Superhero stories tend to be power fantasies. The whole appeal of Superman or Batman is he knows what’s right and just and can just do it without our petty human concerns. But that makes them hard to mix with real social issues, and last night’s episode of Arrow, “Spectre Of The Gun,” just illustrates how tough that is.
The episode revolves around a shooting at Starling City’s city hall, where vigilante/mayor Ollie Queen (Stephen Amell) is trying to square away some business when a terrorist walks out of the elevator and begins spraying city hall with bullets. Most of the episode is consumed with Ollie trying to hunt down said terrorist, while his superheroic coworkers Curtis (Echo Kellum) and Rene (Rick Gonzalez) serve as bickering opposite sides of the gun control debate. We also learn Rene’s tragic past that drove him to become the vigilante Wild Dog.
Part of the problem is that Wild Dog and Diggle (David Ramsey), two of Ollie’s fellow vigilantes, shoot a lot of people every single episode, which doesn’t seem to bother Ollie. And they’re nothing next to Ollie, a former assassin and secret agent who is likely in the triple digits for homicide himself and who is currently having a subplot set in his past where he’s trying to kill a Russian gangster. That they’ve all suddenly got an opinion about gun violence feels a bit hypocritical considering what we see them do week in and week out.
Another factor is that the show simply isn’t prepared to deal with the sheer complexity of gun violence and gun control. For example, a key predictor of a terrorist committing a mass shooting in America is domestic violence. 57% of mass shootings are connected to a previous incident of domestic violence on the part of the perpetrator. The reason is simple: If a victim leaves the abuser, he knows where she works and what her schedule is. The episode is rife with these problems, ranging from barely mentioning the racial aspects of gun control, themselves a near-bottomless quagmire, to saying the “assault weapons ban” worked to reduce violence, a controversial statement at best.
It’s hard to fault Arrow‘s production team for wanting to be more than just a show about rich ninjas. While the show has an ongoing theme of Ollie struggling with whether or not his means are justified by his ends, it’s particularly poignant this episode as Ollie wonders if he’s inspiring hope or just copycat crimes. The issue is simply that the show is so apart from our own reality it really can’t grapple with the issues we face. Starling City has been invaded by superpowered mercenaries, nearly destroyed by an earthquake machine, and last season was nearly wiped out by a nuclear weapon. It’s a train ride away from a city that regularly sees a man who can run faster than a fighter jet who next week is visiting an alternate reality full of talking gorillas. A terrorist with an assault rifle isn’t a shocking event in this city; it’s a Tuesday.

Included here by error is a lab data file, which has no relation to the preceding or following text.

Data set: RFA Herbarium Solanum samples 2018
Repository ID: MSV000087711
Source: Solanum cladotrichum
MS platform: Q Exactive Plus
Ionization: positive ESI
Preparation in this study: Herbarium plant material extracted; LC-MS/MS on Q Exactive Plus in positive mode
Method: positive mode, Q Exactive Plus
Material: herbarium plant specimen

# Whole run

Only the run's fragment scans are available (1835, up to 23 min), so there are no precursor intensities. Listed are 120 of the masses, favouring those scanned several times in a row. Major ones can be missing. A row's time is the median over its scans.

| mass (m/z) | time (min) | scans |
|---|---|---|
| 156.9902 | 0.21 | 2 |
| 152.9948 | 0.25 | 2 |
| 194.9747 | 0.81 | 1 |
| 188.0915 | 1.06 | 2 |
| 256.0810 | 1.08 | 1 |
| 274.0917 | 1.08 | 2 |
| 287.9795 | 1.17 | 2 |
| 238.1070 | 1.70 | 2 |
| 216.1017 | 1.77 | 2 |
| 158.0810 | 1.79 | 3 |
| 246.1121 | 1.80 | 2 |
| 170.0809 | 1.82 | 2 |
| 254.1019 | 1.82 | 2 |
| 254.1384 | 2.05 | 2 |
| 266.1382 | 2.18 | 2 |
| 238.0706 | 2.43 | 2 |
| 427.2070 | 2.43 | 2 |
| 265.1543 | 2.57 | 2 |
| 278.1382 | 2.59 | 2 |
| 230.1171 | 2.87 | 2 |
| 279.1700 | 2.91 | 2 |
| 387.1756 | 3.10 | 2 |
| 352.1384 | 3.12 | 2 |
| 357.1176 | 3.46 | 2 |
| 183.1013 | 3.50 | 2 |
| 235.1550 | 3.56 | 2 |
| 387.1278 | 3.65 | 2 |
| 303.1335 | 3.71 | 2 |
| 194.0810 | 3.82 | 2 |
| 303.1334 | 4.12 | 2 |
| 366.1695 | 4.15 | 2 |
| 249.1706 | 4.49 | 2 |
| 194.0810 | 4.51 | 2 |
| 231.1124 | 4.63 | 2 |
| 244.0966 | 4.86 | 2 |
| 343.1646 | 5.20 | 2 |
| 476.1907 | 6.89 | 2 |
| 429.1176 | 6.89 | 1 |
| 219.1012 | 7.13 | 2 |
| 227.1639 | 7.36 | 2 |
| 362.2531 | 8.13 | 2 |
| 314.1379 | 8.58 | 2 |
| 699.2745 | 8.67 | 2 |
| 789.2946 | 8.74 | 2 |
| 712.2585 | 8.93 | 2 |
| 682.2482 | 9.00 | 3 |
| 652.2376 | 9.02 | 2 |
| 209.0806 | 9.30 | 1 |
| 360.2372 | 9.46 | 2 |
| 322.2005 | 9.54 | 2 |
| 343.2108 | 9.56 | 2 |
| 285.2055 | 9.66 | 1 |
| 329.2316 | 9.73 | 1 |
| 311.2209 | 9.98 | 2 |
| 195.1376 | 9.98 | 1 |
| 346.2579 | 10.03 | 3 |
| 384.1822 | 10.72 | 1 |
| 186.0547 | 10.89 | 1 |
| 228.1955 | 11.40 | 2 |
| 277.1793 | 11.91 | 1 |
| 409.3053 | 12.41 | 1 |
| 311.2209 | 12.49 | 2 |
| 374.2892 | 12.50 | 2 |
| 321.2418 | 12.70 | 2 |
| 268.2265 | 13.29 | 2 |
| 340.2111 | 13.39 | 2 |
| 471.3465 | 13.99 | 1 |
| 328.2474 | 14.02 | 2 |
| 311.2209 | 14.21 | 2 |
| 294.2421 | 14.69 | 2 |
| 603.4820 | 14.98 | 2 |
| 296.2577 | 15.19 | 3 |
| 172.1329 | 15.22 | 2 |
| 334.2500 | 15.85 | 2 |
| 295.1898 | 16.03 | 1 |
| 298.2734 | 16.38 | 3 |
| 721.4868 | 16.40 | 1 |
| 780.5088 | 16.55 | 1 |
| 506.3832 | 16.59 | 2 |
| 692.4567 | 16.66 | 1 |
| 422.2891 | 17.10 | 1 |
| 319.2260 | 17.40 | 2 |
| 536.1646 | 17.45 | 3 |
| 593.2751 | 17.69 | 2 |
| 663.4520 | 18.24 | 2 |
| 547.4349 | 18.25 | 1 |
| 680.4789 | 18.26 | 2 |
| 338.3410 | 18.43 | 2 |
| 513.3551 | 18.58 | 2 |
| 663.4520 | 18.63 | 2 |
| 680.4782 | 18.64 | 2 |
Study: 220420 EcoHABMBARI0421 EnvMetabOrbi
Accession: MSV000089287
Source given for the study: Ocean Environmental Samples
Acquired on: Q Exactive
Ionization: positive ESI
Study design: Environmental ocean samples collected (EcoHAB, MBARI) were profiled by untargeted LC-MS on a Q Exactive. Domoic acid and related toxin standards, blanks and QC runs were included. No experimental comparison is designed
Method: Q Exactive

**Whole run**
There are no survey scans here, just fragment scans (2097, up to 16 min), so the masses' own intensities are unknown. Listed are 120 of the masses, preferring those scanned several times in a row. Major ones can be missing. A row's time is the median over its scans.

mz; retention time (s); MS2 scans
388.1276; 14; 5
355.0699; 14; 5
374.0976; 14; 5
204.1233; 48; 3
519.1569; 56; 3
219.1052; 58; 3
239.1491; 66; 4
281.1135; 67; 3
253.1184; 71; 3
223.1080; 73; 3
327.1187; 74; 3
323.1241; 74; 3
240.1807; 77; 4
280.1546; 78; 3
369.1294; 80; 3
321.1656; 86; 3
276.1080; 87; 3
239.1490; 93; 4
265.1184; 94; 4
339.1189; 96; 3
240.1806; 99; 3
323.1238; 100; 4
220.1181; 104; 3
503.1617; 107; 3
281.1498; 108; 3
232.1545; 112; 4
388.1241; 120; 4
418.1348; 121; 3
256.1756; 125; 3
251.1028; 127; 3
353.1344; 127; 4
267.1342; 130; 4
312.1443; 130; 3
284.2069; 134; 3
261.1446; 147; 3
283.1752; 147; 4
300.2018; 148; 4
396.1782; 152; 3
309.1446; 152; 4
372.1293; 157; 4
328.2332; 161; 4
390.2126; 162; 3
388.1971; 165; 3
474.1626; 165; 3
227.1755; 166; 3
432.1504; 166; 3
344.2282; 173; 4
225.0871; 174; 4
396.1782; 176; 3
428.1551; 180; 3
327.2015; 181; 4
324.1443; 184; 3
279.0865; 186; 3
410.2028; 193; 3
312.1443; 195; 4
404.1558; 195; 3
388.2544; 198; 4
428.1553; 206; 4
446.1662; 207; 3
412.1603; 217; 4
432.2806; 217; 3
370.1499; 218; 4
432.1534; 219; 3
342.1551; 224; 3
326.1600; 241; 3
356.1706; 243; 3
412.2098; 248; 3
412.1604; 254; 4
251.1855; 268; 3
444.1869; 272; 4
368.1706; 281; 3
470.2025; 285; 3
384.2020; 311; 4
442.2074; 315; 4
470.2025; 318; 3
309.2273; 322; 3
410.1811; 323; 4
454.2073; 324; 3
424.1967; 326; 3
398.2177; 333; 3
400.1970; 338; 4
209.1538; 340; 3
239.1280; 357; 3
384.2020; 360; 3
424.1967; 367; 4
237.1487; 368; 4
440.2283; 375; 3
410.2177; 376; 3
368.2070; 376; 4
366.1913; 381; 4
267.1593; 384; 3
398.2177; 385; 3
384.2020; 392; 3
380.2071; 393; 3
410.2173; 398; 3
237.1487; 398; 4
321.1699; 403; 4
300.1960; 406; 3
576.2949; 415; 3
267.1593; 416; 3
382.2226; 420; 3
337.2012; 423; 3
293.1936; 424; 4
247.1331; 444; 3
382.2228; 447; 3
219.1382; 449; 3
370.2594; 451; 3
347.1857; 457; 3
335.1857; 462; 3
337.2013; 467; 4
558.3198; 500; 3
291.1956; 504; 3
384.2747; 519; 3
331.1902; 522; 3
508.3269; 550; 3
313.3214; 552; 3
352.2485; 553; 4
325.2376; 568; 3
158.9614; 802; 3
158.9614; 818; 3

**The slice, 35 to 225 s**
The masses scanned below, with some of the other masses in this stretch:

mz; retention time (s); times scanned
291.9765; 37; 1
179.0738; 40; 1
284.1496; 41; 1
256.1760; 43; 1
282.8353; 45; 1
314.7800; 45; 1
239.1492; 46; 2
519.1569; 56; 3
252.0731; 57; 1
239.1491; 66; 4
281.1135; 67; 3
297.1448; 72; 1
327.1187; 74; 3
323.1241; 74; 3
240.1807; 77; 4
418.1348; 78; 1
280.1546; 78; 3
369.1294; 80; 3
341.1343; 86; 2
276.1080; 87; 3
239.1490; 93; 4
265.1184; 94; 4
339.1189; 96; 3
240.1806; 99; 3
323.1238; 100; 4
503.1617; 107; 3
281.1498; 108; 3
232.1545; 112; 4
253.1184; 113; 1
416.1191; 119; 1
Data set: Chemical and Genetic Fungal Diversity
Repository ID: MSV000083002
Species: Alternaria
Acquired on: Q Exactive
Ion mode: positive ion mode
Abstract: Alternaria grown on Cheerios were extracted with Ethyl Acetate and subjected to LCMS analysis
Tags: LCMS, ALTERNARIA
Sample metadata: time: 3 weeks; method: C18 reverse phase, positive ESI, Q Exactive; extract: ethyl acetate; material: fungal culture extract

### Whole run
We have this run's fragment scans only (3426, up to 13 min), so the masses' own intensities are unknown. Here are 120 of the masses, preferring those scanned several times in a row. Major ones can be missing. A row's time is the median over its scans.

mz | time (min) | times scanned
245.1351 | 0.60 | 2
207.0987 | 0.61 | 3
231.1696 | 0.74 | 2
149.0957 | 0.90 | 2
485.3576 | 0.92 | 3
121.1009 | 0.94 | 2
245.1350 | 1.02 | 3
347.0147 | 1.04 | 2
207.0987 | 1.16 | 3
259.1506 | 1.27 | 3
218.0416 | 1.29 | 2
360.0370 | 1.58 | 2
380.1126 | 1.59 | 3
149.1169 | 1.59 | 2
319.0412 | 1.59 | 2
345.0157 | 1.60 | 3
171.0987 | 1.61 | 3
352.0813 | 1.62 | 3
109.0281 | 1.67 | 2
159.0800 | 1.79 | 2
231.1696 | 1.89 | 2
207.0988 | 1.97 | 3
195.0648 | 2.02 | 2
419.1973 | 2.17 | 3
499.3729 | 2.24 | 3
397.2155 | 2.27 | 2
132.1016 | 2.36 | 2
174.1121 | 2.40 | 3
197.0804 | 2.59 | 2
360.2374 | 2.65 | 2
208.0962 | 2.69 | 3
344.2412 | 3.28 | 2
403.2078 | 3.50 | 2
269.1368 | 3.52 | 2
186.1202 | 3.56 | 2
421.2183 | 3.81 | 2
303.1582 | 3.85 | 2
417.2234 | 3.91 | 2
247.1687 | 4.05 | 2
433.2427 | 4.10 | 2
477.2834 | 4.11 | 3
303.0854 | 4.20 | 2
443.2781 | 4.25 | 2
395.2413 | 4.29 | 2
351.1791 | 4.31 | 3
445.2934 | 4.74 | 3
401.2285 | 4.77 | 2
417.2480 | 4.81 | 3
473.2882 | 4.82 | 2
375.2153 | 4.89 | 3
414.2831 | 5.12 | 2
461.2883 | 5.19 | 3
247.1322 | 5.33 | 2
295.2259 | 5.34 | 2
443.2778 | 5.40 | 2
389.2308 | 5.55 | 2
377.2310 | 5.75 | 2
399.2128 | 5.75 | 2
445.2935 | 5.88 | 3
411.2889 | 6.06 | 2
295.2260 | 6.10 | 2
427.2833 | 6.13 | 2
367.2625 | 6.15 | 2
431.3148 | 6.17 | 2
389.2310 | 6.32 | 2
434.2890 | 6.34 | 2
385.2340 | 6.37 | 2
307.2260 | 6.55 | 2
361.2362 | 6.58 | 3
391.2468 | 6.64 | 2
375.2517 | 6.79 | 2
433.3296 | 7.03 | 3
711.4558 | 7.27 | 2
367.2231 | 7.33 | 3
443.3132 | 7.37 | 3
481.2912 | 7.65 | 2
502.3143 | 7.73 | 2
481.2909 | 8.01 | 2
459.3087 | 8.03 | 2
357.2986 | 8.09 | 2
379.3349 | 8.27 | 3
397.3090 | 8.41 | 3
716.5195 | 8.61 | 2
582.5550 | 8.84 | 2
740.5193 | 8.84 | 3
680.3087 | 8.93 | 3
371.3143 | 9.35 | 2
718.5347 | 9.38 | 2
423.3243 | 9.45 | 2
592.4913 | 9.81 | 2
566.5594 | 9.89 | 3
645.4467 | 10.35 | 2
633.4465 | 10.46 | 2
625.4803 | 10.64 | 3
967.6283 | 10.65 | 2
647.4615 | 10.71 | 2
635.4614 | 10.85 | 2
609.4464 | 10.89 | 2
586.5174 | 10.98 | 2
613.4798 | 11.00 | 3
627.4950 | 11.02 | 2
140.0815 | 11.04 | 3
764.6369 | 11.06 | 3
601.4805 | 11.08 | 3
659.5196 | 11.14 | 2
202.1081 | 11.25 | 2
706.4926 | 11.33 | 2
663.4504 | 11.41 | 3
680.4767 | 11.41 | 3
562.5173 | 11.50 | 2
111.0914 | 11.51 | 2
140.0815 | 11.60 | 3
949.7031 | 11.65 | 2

Generally, when superheroes have tackled social issues effectively, it’s either used them as a metaphor for a problem, or acknowledged that even the greatest superhero is just one person. DC’s recent miniseries Omega Men, for example, had writer, and former CIA operative, Tom King draw from his experience in the Iraq War to discuss why and how people abandon peaceful means and resort to violence. Marvel’s ongoing Black Panther series discusses the complex issues surrounding Africa and African politics without attempting to pretend to solve them. Both, however, have the luxury of time and spacing that a single episode of a TV show just doesn’t have. Gun control is so expansive an issue that nobody could sum it up in a 43-minute TV episode. Supergirl‘s recent intelligent and sensitive approach to Alex coming out as a lesbian was scattered over several episodes and approached it from several different facets, for example.
Superheroes are always going to have a tension between the power fantasies they are and the real world. It’s noble to try and overcome that, but it’s also much harder than it looks. Hopefully Arrow picks these questions up again, but with a more considered approach.